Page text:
1 Introduction

The assessment of human gait facilitates identification of movement deficiencies and abnormalities that are associated with the development of chronic injuries and disease. It provides objective data to support rehabilitation and retraining. Gait can be analysed and assessed using a variety of methods such as: clinical evaluation techniques; the use of high-speed cameras; force plates; and inertial sensors [1]. The hip and knee are weight bearing joints and play a key role in gait stability. The displacement of knee—called varus/valgus—is a misalignment of the tibiofemoral joint. The valgus knee (as per Fig 1a) is a condition whereby the knees turn outwards, whilst in the varus knee (Fig 1c) is a condition that causes the knees to turn inwards inwards [2]. This disorder occurs because the tibia is not aligned correctly with the femur, giving a different shape to the leg line.

Fig 1. Tibia alignment: Varus (1a), normal (1b), and varus (1c) knee.

Red arrows represent misalignment in the tibiofemoral joint. The blue arrows represent alignment of the tibiofemoral joint.

Excessive varus/valgus alignment can lead to serious orthopedics problems such as osteoarthritis [3]. Extreme cases of knee misalignment may need to be addressed surgically. If not properly treated, it can result in severe injuries from joint wear to diseases, e.g. knee arthrosis and osteoarthritis. However, in less severe cases, symptoms can be reduced with physiotherapy, corrective exercises, and through gait re-training [4]. There are some rehabilitation procedures to help with varus/valgus knee such as strengthening of hip and knee muscles [5]. Critical to all types of rehabilitation is appropriate feedback.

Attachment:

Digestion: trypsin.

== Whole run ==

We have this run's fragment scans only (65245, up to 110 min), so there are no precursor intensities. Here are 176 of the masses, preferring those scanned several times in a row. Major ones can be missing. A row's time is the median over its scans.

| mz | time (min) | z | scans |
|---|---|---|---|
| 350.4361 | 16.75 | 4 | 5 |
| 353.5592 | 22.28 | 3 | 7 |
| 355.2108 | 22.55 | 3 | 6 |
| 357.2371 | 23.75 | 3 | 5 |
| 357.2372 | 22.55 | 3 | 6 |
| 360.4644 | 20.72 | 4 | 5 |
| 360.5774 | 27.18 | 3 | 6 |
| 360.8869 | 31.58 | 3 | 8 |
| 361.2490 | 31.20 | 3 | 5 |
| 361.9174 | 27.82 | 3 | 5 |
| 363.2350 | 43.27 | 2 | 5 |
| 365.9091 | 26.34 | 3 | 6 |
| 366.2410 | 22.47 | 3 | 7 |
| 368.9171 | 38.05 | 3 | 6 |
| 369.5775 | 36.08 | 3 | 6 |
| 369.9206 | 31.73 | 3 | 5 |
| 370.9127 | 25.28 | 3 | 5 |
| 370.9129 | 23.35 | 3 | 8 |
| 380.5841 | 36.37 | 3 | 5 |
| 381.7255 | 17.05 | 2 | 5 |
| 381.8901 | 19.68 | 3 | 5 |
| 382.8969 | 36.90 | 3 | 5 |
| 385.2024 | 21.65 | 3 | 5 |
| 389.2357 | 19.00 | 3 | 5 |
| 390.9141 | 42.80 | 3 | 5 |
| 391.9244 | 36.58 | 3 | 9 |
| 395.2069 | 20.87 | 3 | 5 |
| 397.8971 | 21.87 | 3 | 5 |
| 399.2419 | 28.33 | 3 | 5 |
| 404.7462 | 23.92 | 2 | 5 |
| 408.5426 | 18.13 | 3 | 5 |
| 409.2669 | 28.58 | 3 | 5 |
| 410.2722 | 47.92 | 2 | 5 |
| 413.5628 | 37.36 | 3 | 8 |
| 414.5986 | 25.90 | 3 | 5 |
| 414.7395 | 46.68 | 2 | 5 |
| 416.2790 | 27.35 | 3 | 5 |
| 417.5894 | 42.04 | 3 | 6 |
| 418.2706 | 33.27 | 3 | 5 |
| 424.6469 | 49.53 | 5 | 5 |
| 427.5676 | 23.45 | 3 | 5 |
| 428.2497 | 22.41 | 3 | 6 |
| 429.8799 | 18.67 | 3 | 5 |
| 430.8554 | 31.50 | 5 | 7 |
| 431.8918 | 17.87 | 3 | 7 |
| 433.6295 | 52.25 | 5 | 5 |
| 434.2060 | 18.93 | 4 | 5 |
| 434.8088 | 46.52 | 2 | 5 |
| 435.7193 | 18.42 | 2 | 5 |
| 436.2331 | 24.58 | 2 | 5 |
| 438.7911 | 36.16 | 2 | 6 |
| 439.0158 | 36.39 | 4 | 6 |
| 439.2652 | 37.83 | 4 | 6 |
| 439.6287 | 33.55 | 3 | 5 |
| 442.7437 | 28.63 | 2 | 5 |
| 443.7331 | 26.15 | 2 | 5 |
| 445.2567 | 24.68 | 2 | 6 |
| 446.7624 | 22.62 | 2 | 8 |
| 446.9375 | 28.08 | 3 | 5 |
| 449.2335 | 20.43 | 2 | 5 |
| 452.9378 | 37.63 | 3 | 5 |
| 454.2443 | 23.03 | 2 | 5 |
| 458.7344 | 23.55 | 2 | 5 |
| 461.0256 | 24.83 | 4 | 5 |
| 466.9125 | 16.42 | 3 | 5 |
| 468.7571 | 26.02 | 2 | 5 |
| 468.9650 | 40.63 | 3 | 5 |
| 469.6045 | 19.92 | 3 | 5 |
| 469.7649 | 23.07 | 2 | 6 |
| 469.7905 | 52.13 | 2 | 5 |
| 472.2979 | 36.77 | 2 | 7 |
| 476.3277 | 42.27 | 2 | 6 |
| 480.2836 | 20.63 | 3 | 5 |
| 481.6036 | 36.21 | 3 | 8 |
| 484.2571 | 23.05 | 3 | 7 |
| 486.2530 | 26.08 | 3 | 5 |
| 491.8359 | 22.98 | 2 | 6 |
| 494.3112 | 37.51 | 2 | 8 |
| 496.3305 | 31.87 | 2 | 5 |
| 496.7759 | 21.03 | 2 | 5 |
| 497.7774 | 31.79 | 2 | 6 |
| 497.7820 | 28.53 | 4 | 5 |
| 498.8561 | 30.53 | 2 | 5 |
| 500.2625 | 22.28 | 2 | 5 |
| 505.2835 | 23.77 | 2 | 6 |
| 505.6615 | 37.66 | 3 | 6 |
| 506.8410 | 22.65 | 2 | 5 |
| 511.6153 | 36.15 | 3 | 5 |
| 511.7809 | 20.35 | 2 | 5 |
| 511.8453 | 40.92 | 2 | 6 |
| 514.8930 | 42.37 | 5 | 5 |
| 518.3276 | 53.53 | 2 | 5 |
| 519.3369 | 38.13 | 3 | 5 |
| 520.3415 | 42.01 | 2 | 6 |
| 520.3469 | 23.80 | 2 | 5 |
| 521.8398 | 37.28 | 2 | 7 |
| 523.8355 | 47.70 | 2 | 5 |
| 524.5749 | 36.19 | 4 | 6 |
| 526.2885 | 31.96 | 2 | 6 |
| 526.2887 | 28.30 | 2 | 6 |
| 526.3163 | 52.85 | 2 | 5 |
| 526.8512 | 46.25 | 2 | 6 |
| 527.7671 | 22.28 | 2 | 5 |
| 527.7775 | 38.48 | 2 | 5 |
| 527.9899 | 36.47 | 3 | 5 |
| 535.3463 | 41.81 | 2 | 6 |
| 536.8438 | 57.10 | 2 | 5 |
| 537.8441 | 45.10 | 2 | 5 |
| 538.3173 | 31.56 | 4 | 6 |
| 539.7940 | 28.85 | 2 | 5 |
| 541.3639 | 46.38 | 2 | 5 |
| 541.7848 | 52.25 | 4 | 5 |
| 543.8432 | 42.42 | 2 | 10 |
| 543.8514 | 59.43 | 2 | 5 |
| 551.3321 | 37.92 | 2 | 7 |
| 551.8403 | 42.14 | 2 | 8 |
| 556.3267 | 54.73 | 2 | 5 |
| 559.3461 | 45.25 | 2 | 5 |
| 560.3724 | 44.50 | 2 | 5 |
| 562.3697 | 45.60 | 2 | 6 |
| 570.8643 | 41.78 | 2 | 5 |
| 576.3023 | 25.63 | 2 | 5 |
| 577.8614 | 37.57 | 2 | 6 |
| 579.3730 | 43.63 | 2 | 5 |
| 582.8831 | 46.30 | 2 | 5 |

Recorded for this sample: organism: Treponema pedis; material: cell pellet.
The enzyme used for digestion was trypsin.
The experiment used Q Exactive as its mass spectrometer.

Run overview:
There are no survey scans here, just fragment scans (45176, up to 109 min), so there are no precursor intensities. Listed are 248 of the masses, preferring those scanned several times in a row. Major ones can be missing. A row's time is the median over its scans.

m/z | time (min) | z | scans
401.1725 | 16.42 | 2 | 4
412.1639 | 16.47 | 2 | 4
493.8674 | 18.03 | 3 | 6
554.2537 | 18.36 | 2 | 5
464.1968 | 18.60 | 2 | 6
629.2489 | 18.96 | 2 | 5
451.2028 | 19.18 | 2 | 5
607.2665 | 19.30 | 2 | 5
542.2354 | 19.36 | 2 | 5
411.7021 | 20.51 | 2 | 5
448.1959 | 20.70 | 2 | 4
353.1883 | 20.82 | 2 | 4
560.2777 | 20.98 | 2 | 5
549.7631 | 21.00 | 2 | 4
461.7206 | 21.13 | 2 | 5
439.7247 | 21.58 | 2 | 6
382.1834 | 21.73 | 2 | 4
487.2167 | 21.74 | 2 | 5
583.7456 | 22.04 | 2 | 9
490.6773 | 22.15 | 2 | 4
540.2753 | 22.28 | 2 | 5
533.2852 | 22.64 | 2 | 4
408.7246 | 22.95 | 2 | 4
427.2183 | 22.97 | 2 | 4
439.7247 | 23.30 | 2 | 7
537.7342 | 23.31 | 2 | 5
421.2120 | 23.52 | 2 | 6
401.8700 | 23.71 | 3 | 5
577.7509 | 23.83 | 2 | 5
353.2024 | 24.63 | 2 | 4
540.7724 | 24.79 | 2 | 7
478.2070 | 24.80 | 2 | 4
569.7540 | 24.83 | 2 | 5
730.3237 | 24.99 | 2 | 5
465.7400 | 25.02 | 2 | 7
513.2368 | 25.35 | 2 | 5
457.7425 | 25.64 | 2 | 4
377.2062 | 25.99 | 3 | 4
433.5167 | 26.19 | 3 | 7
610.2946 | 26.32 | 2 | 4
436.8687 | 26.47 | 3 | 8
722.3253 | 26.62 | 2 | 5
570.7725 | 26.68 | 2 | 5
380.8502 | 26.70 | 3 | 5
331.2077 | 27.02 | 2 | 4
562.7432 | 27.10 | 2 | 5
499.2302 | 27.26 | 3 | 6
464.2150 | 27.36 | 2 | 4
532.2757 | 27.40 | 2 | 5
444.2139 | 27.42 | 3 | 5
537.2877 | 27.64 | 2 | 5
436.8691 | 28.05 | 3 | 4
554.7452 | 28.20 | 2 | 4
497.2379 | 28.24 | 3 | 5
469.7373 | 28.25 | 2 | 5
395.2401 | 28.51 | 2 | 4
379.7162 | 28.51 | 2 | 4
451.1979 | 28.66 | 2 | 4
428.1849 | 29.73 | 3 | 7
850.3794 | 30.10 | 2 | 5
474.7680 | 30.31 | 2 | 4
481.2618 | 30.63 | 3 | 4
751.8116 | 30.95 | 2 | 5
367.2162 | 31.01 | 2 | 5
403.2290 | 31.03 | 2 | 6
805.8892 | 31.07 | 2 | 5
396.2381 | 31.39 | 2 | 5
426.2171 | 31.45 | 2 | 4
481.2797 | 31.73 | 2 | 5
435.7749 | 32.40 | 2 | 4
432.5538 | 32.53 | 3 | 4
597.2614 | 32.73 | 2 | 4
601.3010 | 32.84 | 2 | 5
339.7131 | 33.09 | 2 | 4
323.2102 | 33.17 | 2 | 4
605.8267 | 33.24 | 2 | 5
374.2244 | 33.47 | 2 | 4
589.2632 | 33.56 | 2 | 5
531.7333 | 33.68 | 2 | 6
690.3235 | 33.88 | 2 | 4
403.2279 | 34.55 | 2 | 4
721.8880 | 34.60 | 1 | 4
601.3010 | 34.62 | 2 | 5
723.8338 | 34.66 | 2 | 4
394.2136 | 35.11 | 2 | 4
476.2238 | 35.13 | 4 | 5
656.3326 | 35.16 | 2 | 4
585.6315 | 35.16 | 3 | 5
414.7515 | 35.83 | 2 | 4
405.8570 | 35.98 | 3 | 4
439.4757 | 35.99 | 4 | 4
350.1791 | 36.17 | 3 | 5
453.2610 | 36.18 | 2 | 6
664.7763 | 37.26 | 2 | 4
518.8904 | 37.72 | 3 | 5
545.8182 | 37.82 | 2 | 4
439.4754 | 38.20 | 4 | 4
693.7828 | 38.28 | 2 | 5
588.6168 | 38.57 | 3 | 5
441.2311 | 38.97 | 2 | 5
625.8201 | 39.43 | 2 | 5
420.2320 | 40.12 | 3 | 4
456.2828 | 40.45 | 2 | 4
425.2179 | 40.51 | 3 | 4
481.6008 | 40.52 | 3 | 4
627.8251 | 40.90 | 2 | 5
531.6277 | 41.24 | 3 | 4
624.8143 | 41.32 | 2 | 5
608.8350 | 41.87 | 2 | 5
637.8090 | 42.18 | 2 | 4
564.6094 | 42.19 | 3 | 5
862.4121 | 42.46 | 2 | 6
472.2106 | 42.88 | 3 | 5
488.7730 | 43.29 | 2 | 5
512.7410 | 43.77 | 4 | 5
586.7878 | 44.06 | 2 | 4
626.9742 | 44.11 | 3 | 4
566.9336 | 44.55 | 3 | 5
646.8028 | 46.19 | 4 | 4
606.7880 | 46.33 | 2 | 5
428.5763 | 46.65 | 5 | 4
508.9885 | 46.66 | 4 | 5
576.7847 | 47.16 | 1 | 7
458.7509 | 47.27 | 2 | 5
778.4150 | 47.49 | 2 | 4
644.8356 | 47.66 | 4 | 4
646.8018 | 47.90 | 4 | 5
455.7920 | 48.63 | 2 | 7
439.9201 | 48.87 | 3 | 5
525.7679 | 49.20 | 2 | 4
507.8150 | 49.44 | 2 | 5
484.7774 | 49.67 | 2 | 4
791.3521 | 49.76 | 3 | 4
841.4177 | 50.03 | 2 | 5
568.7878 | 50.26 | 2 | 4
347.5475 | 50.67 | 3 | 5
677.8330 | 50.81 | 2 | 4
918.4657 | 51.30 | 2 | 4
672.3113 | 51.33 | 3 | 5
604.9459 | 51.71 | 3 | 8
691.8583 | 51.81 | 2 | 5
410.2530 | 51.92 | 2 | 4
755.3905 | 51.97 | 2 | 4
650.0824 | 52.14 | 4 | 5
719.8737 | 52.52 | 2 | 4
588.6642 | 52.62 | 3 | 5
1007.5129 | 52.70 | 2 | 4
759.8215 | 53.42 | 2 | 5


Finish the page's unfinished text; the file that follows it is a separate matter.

Feedback is a powerful tool for motor skill learning and helps with the sensory perceptual information as part of performing and learning a skill [6]. The accuracy of exercise performance with feedback in physiotherapy influences the healing process of the patient greatly. Crucial to successful rehabilitation is for the patient to understand the feedback, be it from a clinician or system. [7]. Some of the feedback systems include modalities such as: 2D screens; haptic; audio; expert guidance; and in more recent times Virtual Reality (VR) and Augmented Reality (AR) [810].

All of the different feedback approaches have advantages and disadvantages. For example, with 2D screen feedback, the user is limited in terms of the direction they can walk i.e. they are always required to walk towards the screen and must have their head up facing the screen. Audio guidance addresses this issue, but users need to clearly understand the guidance. With audio, this has shown to be an issue and a source of confusion [8]. The use of expert guidance has many benefits, but it requires the user to attend an expert clinic; the expert to be available; and is based on subjectivity of the clinician. Considering existing feedback modalities, 2D screens, audio and expert guidance, haptic has been shown to support the greatest user improvement for gait re-training [11, 12]. However, this requires the accurate placement of the haptic feedback display. AR has been very successful in education and considering the limitations of existing approaches, and the potential of AR as a portable, wearable and visual feedback modality is under researched and certainly worth investigating.